Service is a relative term. Car service, room service, military service, tea service, religious service, food service—many kinds of service, but it’s all relative. What exactly does service mean anyway?
I once took my car to have a new battery installed. When they told me it was ready, I looked over the paperwork and discovered I had received an oil change, new wiper blades, and new brake light bulbs—but no new battery. When I complained, they told me I needed to make another appointment for the battery since I used up all my service time on these other things. Well my car needed the things they did to it, but I still needed a battery. I went somewhere else because I wasn’t happy with the service.
I like waffles, so while in Atlanta decided to have my breakfast at a locally famous café with a reputation for good waffles. When I received my order, I received pancakes. Although I like pancakes, I was on a waffle hunt, so I sent them back to be replaced. The waiter thought I was being picky and managed to tell everyone in the place his feelings about me. When he finally brought my waffles to me, they were the original pancakes but they had spent some time in the waffle maker. Actually a lot of time. A lot of time. As I was leaving, he shouted, “If you don’t like the service, don’t come back!” I didn’t.
When dining in a rather upscale restaurant in another city I traveled to, my waiter wasn’t the most highly trained, and he was also in a bad mood. Grumpy would be an understatement. Maybe surly would be a better description. When I was being seated another gentleman was also being seated at a table a few feet away. The waiter first went to him and then to me to take our orders. Later he brought out a tray and served the man at the nearby table. A few bites into his meal he realized he had received the wrong order and informed the waiter. The waiter stood looking at the man’s plate for a few moments, before picking it up and placing it before me. Hmm… I left with the other gentleman, and we enjoyed a great evening dining at a nearby tavern where the service was supurb.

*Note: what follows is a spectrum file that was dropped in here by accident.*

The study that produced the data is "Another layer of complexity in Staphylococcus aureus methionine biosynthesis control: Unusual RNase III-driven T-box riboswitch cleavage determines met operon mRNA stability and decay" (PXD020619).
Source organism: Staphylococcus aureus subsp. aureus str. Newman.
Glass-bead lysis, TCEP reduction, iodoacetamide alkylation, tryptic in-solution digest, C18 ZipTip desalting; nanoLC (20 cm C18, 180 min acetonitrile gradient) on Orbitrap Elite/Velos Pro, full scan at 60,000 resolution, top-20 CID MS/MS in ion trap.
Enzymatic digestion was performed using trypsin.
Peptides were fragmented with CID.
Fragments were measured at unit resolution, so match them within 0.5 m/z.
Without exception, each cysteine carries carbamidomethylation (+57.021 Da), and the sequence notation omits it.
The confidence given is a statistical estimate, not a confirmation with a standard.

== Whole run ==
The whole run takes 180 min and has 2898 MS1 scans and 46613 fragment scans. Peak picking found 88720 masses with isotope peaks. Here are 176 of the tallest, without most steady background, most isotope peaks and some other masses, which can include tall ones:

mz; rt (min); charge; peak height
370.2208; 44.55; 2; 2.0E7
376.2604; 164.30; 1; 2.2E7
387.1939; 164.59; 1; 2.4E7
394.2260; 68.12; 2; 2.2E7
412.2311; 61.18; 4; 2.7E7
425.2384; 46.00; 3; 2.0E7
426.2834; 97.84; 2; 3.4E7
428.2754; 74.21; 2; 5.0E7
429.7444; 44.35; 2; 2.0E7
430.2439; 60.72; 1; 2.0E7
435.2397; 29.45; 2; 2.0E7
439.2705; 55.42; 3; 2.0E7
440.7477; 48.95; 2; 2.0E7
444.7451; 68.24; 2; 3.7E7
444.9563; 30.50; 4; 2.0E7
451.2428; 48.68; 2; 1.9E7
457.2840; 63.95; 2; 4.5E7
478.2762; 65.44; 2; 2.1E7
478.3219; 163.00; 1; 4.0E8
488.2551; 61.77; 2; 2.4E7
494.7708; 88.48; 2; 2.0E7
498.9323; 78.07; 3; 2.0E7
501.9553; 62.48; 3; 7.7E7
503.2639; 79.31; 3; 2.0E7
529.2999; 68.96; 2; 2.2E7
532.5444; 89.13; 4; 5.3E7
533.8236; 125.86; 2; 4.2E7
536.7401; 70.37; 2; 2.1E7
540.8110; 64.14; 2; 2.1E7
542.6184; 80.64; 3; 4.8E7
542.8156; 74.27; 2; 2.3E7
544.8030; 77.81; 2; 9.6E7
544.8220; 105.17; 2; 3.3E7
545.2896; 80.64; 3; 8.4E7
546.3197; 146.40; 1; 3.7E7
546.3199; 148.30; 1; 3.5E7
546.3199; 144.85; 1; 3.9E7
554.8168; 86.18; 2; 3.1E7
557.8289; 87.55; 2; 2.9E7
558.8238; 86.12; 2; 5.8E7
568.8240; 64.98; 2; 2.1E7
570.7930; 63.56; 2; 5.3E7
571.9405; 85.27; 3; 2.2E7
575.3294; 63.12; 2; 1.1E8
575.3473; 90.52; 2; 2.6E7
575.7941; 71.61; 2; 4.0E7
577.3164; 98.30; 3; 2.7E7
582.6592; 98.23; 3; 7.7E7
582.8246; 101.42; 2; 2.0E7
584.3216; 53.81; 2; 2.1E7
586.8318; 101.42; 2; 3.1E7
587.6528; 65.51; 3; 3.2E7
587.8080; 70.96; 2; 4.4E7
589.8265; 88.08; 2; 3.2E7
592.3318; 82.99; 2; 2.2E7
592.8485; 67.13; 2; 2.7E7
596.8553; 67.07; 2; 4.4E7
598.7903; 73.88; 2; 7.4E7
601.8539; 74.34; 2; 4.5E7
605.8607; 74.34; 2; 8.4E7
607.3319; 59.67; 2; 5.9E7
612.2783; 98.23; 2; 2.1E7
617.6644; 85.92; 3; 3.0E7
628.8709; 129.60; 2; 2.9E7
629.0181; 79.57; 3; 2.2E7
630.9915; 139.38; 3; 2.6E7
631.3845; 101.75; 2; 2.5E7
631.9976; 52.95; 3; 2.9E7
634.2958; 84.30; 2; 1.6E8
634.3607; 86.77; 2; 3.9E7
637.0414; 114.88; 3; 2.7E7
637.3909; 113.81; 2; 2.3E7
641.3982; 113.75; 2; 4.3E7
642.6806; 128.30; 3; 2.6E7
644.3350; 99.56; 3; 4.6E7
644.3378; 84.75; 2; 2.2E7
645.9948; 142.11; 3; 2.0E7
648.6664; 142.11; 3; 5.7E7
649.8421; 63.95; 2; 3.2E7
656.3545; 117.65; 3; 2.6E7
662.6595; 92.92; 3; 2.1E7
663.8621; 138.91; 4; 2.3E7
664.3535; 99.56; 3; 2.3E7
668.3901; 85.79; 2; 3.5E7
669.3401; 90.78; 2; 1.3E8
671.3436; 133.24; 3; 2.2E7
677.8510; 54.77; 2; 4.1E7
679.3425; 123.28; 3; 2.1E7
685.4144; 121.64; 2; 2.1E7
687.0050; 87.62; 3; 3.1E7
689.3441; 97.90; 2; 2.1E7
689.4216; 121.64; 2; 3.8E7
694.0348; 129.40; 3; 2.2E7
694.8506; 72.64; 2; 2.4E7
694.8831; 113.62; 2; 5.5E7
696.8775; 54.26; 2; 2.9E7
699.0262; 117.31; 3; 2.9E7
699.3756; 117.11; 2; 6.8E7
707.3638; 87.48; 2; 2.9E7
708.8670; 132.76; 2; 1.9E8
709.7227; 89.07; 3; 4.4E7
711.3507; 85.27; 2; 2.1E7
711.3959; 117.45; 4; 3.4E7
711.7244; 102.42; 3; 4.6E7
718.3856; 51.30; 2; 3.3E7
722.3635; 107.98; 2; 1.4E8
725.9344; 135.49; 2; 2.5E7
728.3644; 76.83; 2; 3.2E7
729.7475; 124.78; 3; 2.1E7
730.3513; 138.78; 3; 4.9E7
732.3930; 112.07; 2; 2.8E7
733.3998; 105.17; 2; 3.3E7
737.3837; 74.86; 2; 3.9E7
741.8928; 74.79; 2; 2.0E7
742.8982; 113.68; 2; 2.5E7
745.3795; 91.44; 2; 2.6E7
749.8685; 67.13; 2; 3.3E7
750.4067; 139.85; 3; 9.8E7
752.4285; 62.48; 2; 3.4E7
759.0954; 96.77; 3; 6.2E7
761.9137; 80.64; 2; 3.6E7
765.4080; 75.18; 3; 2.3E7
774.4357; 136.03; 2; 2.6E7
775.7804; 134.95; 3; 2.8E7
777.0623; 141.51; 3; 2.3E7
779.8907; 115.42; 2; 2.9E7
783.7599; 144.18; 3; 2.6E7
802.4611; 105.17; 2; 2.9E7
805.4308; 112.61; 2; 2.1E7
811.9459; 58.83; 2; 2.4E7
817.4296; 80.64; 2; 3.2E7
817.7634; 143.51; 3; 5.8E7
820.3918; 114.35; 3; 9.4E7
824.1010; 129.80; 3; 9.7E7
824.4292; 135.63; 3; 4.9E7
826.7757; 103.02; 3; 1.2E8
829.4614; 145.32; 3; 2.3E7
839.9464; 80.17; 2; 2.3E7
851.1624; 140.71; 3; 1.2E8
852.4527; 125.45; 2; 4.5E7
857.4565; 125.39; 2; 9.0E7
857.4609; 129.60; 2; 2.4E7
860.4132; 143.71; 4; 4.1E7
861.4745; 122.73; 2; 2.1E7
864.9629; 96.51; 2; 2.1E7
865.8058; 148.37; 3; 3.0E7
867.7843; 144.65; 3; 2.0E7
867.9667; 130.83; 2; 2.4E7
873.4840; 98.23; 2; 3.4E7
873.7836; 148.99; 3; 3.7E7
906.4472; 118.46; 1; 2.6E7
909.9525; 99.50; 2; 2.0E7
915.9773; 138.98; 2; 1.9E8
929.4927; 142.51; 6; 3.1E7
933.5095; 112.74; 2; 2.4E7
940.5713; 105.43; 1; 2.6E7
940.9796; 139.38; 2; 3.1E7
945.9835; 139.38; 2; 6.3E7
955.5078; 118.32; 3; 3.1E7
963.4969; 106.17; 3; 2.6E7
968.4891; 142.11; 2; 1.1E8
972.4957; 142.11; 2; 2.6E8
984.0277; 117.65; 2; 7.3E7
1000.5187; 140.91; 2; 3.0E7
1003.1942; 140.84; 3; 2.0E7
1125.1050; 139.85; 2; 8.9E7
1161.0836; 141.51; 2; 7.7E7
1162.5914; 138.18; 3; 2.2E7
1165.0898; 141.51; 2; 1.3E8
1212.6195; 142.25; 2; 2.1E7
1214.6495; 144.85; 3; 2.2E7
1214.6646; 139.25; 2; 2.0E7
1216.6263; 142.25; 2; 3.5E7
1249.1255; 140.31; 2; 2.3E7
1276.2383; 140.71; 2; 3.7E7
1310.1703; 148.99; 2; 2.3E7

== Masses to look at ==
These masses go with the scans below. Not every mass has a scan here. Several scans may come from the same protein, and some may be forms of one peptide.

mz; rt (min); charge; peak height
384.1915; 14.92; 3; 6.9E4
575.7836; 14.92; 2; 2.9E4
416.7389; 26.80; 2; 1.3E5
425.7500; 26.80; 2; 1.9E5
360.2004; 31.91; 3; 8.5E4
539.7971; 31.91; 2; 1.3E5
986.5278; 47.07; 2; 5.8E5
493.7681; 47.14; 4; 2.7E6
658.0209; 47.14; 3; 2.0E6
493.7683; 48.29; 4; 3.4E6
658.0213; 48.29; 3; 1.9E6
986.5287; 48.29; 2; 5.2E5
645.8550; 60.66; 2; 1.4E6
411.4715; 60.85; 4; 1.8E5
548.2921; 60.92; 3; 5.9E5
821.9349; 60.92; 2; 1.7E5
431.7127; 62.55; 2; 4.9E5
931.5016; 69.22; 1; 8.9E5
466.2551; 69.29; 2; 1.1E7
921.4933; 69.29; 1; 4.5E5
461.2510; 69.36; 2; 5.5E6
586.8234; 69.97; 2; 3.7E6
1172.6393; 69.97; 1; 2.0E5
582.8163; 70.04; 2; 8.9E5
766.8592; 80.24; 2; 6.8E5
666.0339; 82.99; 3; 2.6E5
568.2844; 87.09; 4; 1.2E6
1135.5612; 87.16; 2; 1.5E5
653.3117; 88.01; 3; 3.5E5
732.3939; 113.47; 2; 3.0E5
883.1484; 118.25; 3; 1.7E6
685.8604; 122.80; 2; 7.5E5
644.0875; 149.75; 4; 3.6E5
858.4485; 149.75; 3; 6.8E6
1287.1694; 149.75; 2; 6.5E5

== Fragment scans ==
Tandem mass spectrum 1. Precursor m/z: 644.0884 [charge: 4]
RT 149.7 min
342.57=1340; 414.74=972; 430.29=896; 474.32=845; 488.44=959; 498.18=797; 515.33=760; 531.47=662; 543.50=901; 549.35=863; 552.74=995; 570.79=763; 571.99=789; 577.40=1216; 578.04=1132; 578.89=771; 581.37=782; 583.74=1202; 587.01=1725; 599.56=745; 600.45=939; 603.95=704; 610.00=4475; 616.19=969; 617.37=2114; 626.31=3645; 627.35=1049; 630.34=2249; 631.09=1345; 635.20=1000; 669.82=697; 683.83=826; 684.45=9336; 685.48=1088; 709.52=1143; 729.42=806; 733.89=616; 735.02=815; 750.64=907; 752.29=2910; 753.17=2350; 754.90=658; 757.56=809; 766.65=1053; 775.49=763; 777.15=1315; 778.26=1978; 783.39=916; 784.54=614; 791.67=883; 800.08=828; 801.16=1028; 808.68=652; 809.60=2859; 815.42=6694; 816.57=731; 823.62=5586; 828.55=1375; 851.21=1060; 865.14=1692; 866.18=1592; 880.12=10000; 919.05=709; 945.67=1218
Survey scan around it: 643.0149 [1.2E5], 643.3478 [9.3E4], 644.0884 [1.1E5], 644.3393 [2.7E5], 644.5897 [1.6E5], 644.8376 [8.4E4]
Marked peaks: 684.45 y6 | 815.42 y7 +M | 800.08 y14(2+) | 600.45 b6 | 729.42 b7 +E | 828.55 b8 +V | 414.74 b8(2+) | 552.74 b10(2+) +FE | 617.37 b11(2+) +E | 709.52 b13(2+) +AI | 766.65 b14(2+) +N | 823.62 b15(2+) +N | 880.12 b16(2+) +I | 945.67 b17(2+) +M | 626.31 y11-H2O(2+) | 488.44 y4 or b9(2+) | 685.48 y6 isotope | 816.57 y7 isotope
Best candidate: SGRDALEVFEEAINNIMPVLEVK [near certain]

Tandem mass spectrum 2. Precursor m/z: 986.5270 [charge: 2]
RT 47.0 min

I was having a business dinner with a few of the company’s managers at a very posh restaurant in a major city when suddenly the dim lights dimmed even more, and a spotlight focused on the maitre d’. One of the highlights of this restaurant was the presentation of flaming shish kabobs on silver swords. The maitre d’ whirled and twirled these flaming swords as he was escorted to the diner’s table by a bevy of aproned waiters. Very impressive except for the fact that every whirl and every twirl was lobbing a chunk of lamb or onion or other vegetable into a flaming arc across the dining room. The problem went unnoticed by the maitre d’ until it was time to remove the morsels from the swords to the diner’s plate. The replacement dinner was made with much less fanfare. One of the pieces of lamb landed on our table, but the manager to my left was faster with his fork than I was. He said it was good.
Recently I had an afternoon lunch with some of my friends at a Chinese all-you-can-stand-to-eat buffet. Believe me, it was nothing special, and it was also not busy, which was the main reason we went there. In fact we were the only ones there. We wanted to just spend some time talking and catching up on things. We had a good time just being with each other, and we also each made an occasional trip to the buffet tables to search in vain for something good to eat, but we usually just settled for a few bites of what ever we were standing closest to. One of the guys, Charlie, somehow got hooked on the cheap canned chocolate pudding and went back time and again for more. And then our time was up. We didn’t set any particular time to leave, but the manager did. Apparently we were allotted two hours to complete our meal and get out. Suddenly the manager was standing at the end of our table shouting “TIME UP! TWO HOUR! TIME UP!” I think Charlie summed it up perfectly when he said, “Thank God! I don’t think I could stand any more of this chocolate pudding.”
Sometimes the best service comes when least expected. Rachael and I had been married about a year and were living in a small town about 60 miles east of Los Angeles. One evening we decided to have dinner at one of the local Italian restaurants. We drove around the old building a couple of times checking it out. The two dogs on the back porch next to the screen door to the kitchen didn’t win any points, but we could see the inside and it looked spotless. So we went in (the front door).
It was good Italian food, but it was not great Italian food. We enjoyed our meal and were about to leave when the owner came up to us with coffee and dessert. Suddenly we were his special guests, and we were treated like royalty. When it was finally necessary for us to leave, Rocco the owner refused payment.
About a week later we were driving by the restaurant with our still fresh memories, and to our dismay the building was gone. Bulldozers had destroyed it to make room for a fast food chain restaurant specializing in heat-lamp burgers.
I’ve never forgotten the service that evening, and to this day I use it to compare all other restaurant service. Rocco was already well past retirement age when we were there over 35 years ago, so I’m certain he is no longer with us. But wherever he is, someone is getting great service.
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